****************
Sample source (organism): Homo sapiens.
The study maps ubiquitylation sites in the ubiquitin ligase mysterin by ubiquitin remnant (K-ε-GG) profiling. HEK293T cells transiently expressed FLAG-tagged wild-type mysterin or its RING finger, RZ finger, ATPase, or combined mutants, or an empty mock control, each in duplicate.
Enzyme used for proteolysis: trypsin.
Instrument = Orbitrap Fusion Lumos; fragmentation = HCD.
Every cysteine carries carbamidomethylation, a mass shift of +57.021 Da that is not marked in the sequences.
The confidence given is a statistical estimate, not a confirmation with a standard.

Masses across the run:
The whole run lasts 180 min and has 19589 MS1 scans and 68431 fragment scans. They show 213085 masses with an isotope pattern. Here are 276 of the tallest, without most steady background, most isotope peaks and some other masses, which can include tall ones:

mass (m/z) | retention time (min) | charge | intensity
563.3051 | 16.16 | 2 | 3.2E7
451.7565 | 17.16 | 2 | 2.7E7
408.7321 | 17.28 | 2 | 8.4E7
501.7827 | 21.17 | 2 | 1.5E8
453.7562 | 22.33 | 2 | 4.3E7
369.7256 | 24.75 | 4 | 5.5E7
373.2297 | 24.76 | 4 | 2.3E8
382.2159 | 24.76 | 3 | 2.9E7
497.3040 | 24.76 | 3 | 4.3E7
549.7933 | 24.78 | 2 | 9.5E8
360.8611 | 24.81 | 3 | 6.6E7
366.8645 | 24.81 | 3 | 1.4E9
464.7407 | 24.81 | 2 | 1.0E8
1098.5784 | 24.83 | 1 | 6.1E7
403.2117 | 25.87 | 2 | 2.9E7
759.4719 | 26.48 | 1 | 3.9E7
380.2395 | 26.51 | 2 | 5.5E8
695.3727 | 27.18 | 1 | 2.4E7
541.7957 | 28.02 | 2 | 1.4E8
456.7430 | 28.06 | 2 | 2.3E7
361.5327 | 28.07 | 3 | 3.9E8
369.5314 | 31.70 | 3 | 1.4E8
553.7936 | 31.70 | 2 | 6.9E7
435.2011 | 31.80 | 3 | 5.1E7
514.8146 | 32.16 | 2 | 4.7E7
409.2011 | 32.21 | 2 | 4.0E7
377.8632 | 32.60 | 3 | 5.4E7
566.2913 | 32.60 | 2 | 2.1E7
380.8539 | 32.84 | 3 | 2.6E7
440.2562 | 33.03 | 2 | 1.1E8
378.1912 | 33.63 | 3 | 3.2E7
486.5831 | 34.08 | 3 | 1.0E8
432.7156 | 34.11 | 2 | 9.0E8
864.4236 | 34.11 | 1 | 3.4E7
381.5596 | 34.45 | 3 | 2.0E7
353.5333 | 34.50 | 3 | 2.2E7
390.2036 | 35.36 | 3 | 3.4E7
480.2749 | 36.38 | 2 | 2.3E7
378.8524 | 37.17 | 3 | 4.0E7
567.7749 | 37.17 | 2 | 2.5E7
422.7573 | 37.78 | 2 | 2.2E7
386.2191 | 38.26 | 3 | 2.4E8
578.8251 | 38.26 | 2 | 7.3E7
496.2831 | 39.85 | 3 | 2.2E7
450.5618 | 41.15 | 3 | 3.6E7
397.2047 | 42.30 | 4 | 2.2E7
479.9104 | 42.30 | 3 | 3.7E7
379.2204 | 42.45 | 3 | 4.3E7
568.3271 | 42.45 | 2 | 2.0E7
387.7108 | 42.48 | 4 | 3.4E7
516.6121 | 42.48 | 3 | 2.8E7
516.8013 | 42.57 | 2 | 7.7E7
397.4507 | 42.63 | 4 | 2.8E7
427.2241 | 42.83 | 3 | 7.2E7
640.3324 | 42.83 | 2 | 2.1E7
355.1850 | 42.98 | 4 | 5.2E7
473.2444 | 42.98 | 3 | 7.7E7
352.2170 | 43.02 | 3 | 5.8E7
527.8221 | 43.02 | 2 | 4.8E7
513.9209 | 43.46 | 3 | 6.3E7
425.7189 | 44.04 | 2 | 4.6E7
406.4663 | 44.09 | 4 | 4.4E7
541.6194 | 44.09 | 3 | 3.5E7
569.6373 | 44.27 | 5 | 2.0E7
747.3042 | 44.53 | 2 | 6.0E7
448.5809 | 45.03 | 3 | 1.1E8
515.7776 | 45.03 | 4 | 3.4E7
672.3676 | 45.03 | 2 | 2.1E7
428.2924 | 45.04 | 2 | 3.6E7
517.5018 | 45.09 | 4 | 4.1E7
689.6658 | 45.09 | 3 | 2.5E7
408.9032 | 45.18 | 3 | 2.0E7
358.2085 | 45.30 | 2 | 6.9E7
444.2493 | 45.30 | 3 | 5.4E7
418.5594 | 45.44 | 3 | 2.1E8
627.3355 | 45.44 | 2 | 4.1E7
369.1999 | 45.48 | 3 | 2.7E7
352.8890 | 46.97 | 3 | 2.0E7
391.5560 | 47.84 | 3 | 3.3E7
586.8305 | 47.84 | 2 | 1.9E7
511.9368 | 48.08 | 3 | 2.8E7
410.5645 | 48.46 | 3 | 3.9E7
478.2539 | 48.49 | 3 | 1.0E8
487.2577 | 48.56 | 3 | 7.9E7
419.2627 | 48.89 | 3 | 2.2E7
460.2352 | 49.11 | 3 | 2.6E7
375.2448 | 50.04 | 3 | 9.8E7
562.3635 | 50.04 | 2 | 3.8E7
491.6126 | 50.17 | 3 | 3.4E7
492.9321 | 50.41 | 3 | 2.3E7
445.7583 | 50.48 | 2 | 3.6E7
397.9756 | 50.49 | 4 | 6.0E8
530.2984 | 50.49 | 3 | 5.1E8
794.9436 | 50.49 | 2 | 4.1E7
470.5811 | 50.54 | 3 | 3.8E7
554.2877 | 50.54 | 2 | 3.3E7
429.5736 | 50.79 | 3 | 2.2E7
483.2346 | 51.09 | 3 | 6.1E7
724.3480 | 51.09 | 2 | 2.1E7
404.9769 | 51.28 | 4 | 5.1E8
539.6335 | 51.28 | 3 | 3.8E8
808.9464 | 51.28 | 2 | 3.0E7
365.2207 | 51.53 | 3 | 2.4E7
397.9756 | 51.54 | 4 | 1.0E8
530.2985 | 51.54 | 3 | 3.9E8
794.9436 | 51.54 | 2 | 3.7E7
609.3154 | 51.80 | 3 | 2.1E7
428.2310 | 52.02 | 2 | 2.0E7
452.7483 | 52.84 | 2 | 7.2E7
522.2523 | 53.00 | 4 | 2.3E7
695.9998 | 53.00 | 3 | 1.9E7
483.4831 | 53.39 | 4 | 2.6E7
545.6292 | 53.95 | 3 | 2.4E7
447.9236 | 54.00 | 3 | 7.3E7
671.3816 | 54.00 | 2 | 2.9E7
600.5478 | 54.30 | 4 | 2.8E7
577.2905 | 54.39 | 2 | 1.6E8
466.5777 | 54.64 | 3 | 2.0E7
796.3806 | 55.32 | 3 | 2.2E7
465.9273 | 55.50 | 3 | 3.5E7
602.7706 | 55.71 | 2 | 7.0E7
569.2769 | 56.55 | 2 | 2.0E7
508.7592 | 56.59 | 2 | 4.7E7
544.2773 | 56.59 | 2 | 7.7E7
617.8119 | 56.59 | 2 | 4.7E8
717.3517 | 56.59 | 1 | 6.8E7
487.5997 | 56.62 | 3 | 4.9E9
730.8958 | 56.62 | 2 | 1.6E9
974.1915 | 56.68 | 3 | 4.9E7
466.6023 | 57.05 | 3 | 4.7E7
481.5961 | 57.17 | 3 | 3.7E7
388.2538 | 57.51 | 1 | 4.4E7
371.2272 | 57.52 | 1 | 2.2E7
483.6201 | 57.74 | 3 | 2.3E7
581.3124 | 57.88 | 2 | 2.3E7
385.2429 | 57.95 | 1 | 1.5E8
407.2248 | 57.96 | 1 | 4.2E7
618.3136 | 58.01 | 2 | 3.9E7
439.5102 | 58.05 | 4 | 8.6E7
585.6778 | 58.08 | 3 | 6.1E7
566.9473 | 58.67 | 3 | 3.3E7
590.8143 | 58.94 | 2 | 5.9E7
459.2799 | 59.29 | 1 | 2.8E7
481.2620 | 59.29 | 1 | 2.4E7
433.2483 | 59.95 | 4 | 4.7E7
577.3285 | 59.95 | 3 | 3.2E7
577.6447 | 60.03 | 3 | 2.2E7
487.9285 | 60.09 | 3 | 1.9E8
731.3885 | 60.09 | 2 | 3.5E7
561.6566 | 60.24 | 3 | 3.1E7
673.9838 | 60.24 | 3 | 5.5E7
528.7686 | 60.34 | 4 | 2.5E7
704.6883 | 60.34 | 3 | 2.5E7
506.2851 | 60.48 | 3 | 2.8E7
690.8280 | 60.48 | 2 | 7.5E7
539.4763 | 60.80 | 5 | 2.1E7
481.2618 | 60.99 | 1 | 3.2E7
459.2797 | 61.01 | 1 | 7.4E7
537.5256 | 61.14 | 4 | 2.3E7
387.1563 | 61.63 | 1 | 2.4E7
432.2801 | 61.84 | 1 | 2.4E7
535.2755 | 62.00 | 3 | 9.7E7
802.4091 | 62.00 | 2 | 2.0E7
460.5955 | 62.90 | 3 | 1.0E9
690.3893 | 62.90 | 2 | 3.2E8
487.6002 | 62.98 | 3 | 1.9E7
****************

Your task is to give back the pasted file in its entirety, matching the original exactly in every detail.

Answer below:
Sample source (organism): Homo sapiens.
The study maps ubiquitylation sites in the ubiquitin ligase mysterin by ubiquitin remnant (K-ε-GG) profiling. HEK293T cells transiently expressed FLAG-tagged wild-type mysterin or its RING finger, RZ finger, ATPase, or combined mutants, or an empty mock control, each in duplicate.
Enzyme used for proteolysis: trypsin.
Instrument = Orbitrap Fusion Lumos; fragmentation = HCD.
Every cysteine carries carbamidomethylation, a mass shift of +57.021 Da that is not marked in the sequences.
The confidence given is a statistical estimate, not a confirmation with a standard.

Masses across the run:
The whole run lasts 180 min and has 19589 MS1 scans and 68431 fragment scans. They show 213085 masses with an isotope pattern. Here are 276 of the tallest, without most steady background, most isotope peaks and some other masses, which can include tall ones:

mass (m/z) | retention time (min) | charge | intensity
563.3051 | 16.16 | 2 | 3.2E7
451.7565 | 17.16 | 2 | 2.7E7
408.7321 | 17.28 | 2 | 8.4E7
501.7827 | 21.17 | 2 | 1.5E8
453.7562 | 22.33 | 2 | 4.3E7
369.7256 | 24.75 | 4 | 5.5E7
373.2297 | 24.76 | 4 | 2.3E8
382.2159 | 24.76 | 3 | 2.9E7
497.3040 | 24.76 | 3 | 4.3E7
549.7933 | 24.78 | 2 | 9.5E8
360.8611 | 24.81 | 3 | 6.6E7
366.8645 | 24.81 | 3 | 1.4E9
464.7407 | 24.81 | 2 | 1.0E8
1098.5784 | 24.83 | 1 | 6.1E7
403.2117 | 25.87 | 2 | 2.9E7
759.4719 | 26.48 | 1 | 3.9E7
380.2395 | 26.51 | 2 | 5.5E8
695.3727 | 27.18 | 1 | 2.4E7
541.7957 | 28.02 | 2 | 1.4E8
456.7430 | 28.06 | 2 | 2.3E7
361.5327 | 28.07 | 3 | 3.9E8
369.5314 | 31.70 | 3 | 1.4E8
553.7936 | 31.70 | 2 | 6.9E7
435.2011 | 31.80 | 3 | 5.1E7
514.8146 | 32.16 | 2 | 4.7E7
409.2011 | 32.21 | 2 | 4.0E7
377.8632 | 32.60 | 3 | 5.4E7
566.2913 | 32.60 | 2 | 2.1E7
380.8539 | 32.84 | 3 | 2.6E7
440.2562 | 33.03 | 2 | 1.1E8
378.1912 | 33.63 | 3 | 3.2E7
486.5831 | 34.08 | 3 | 1.0E8
432.7156 | 34.11 | 2 | 9.0E8
864.4236 | 34.11 | 1 | 3.4E7
381.5596 | 34.45 | 3 | 2.0E7
353.5333 | 34.50 | 3 | 2.2E7
390.2036 | 35.36 | 3 | 3.4E7
480.2749 | 36.38 | 2 | 2.3E7
378.8524 | 37.17 | 3 | 4.0E7
567.7749 | 37.17 | 2 | 2.5E7
422.7573 | 37.78 | 2 | 2.2E7
386.2191 | 38.26 | 3 | 2.4E8
578.8251 | 38.26 | 2 | 7.3E7
496.2831 | 39.85 | 3 | 2.2E7
450.5618 | 41.15 | 3 | 3.6E7
397.2047 | 42.30 | 4 | 2.2E7
479.9104 | 42.30 | 3 | 3.7E7
379.2204 | 42.45 | 3 | 4.3E7
568.3271 | 42.45 | 2 | 2.0E7
387.7108 | 42.48 | 4 | 3.4E7
516.6121 | 42.48 | 3 | 2.8E7
516.8013 | 42.57 | 2 | 7.7E7
397.4507 | 42.63 | 4 | 2.8E7
427.2241 | 42.83 | 3 | 7.2E7
640.3324 | 42.83 | 2 | 2.1E7
355.1850 | 42.98 | 4 | 5.2E7
473.2444 | 42.98 | 3 | 7.7E7
352.2170 | 43.02 | 3 | 5.8E7
527.8221 | 43.02 | 2 | 4.8E7
513.9209 | 43.46 | 3 | 6.3E7
425.7189 | 44.04 | 2 | 4.6E7
406.4663 | 44.09 | 4 | 4.4E7
541.6194 | 44.09 | 3 | 3.5E7
569.6373 | 44.27 | 5 | 2.0E7
747.3042 | 44.53 | 2 | 6.0E7
448.5809 | 45.03 | 3 | 1.1E8
515.7776 | 45.03 | 4 | 3.4E7
672.3676 | 45.03 | 2 | 2.1E7
428.2924 | 45.04 | 2 | 3.6E7
517.5018 | 45.09 | 4 | 4.1E7
689.6658 | 45.09 | 3 | 2.5E7
408.9032 | 45.18 | 3 | 2.0E7
358.2085 | 45.30 | 2 | 6.9E7
444.2493 | 45.30 | 3 | 5.4E7
418.5594 | 45.44 | 3 | 2.1E8
627.3355 | 45.44 | 2 | 4.1E7
369.1999 | 45.48 | 3 | 2.7E7
352.8890 | 46.97 | 3 | 2.0E7
391.5560 | 47.84 | 3 | 3.3E7
586.8305 | 47.84 | 2 | 1.9E7
511.9368 | 48.08 | 3 | 2.8E7
410.5645 | 48.46 | 3 | 3.9E7
478.2539 | 48.49 | 3 | 1.0E8
487.2577 | 48.56 | 3 | 7.9E7
419.2627 | 48.89 | 3 | 2.2E7
460.2352 | 49.11 | 3 | 2.6E7
375.2448 | 50.04 | 3 | 9.8E7
562.3635 | 50.04 | 2 | 3.8E7
491.6126 | 50.17 | 3 | 3.4E7
492.9321 | 50.41 | 3 | 2.3E7
445.7583 | 50.48 | 2 | 3.6E7
397.9756 | 50.49 | 4 | 6.0E8
530.2984 | 50.49 | 3 | 5.1E8
794.9436 | 50.49 | 2 | 4.1E7
470.5811 | 50.54 | 3 | 3.8E7
554.2877 | 50.54 | 2 | 3.3E7
429.5736 | 50.79 | 3 | 2.2E7
483.2346 | 51.09 | 3 | 6.1E7
724.3480 | 51.09 | 2 | 2.1E7
404.9769 | 51.28 | 4 | 5.1E8
539.6335 | 51.28 | 3 | 3.8E8
808.9464 | 51.28 | 2 | 3.0E7
365.2207 | 51.53 | 3 | 2.4E7
397.9756 | 51.54 | 4 | 1.0E8
530.2985 | 51.54 | 3 | 3.9E8
794.9436 | 51.54 | 2 | 3.7E7
609.3154 | 51.80 | 3 | 2.1E7
428.2310 | 52.02 | 2 | 2.0E7
452.7483 | 52.84 | 2 | 7.2E7
522.2523 | 53.00 | 4 | 2.3E7
695.9998 | 53.00 | 3 | 1.9E7
483.4831 | 53.39 | 4 | 2.6E7
545.6292 | 53.95 | 3 | 2.4E7
447.9236 | 54.00 | 3 | 7.3E7
671.3816 | 54.00 | 2 | 2.9E7
600.5478 | 54.30 | 4 | 2.8E7
577.2905 | 54.39 | 2 | 1.6E8
466.5777 | 54.64 | 3 | 2.0E7
796.3806 | 55.32 | 3 | 2.2E7
465.9273 | 55.50 | 3 | 3.5E7
602.7706 | 55.71 | 2 | 7.0E7
569.2769 | 56.55 | 2 | 2.0E7
508.7592 | 56.59 | 2 | 4.7E7
544.2773 | 56.59 | 2 | 7.7E7
617.8119 | 56.59 | 2 | 4.7E8
717.3517 | 56.59 | 1 | 6.8E7
487.5997 | 56.62 | 3 | 4.9E9
730.8958 | 56.62 | 2 | 1.6E9
974.1915 | 56.68 | 3 | 4.9E7
466.6023 | 57.05 | 3 | 4.7E7
481.5961 | 57.17 | 3 | 3.7E7
388.2538 | 57.51 | 1 | 4.4E7
371.2272 | 57.52 | 1 | 2.2E7
483.6201 | 57.74 | 3 | 2.3E7
581.3124 | 57.88 | 2 | 2.3E7
385.2429 | 57.95 | 1 | 1.5E8
407.2248 | 57.96 | 1 | 4.2E7
618.3136 | 58.01 | 2 | 3.9E7
439.5102 | 58.05 | 4 | 8.6E7
585.6778 | 58.08 | 3 | 6.1E7
566.9473 | 58.67 | 3 | 3.3E7
590.8143 | 58.94 | 2 | 5.9E7
459.2799 | 59.29 | 1 | 2.8E7
481.2620 | 59.29 | 1 | 2.4E7
433.2483 | 59.95 | 4 | 4.7E7
577.3285 | 59.95 | 3 | 3.2E7
577.6447 | 60.03 | 3 | 2.2E7
487.9285 | 60.09 | 3 | 1.9E8
731.3885 | 60.09 | 2 | 3.5E7
561.6566 | 60.24 | 3 | 3.1E7
673.9838 | 60.24 | 3 | 5.5E7
528.7686 | 60.34 | 4 | 2.5E7
704.6883 | 60.34 | 3 | 2.5E7
506.2851 | 60.48 | 3 | 2.8E7
690.8280 | 60.48 | 2 | 7.5E7
539.4763 | 60.80 | 5 | 2.1E7
481.2618 | 60.99 | 1 | 3.2E7
459.2797 | 61.01 | 1 | 7.4E7
537.5256 | 61.14 | 4 | 2.3E7
387.1563 | 61.63 | 1 | 2.4E7
432.2801 | 61.84 | 1 | 2.4E7
535.2755 | 62.00 | 3 | 9.7E7
802.4091 | 62.00 | 2 | 2.0E7
460.5955 | 62.90 | 3 | 1.0E9
690.3893 | 62.90 | 2 | 3.2E8
487.6002 | 62.98 | 3 | 1.9E7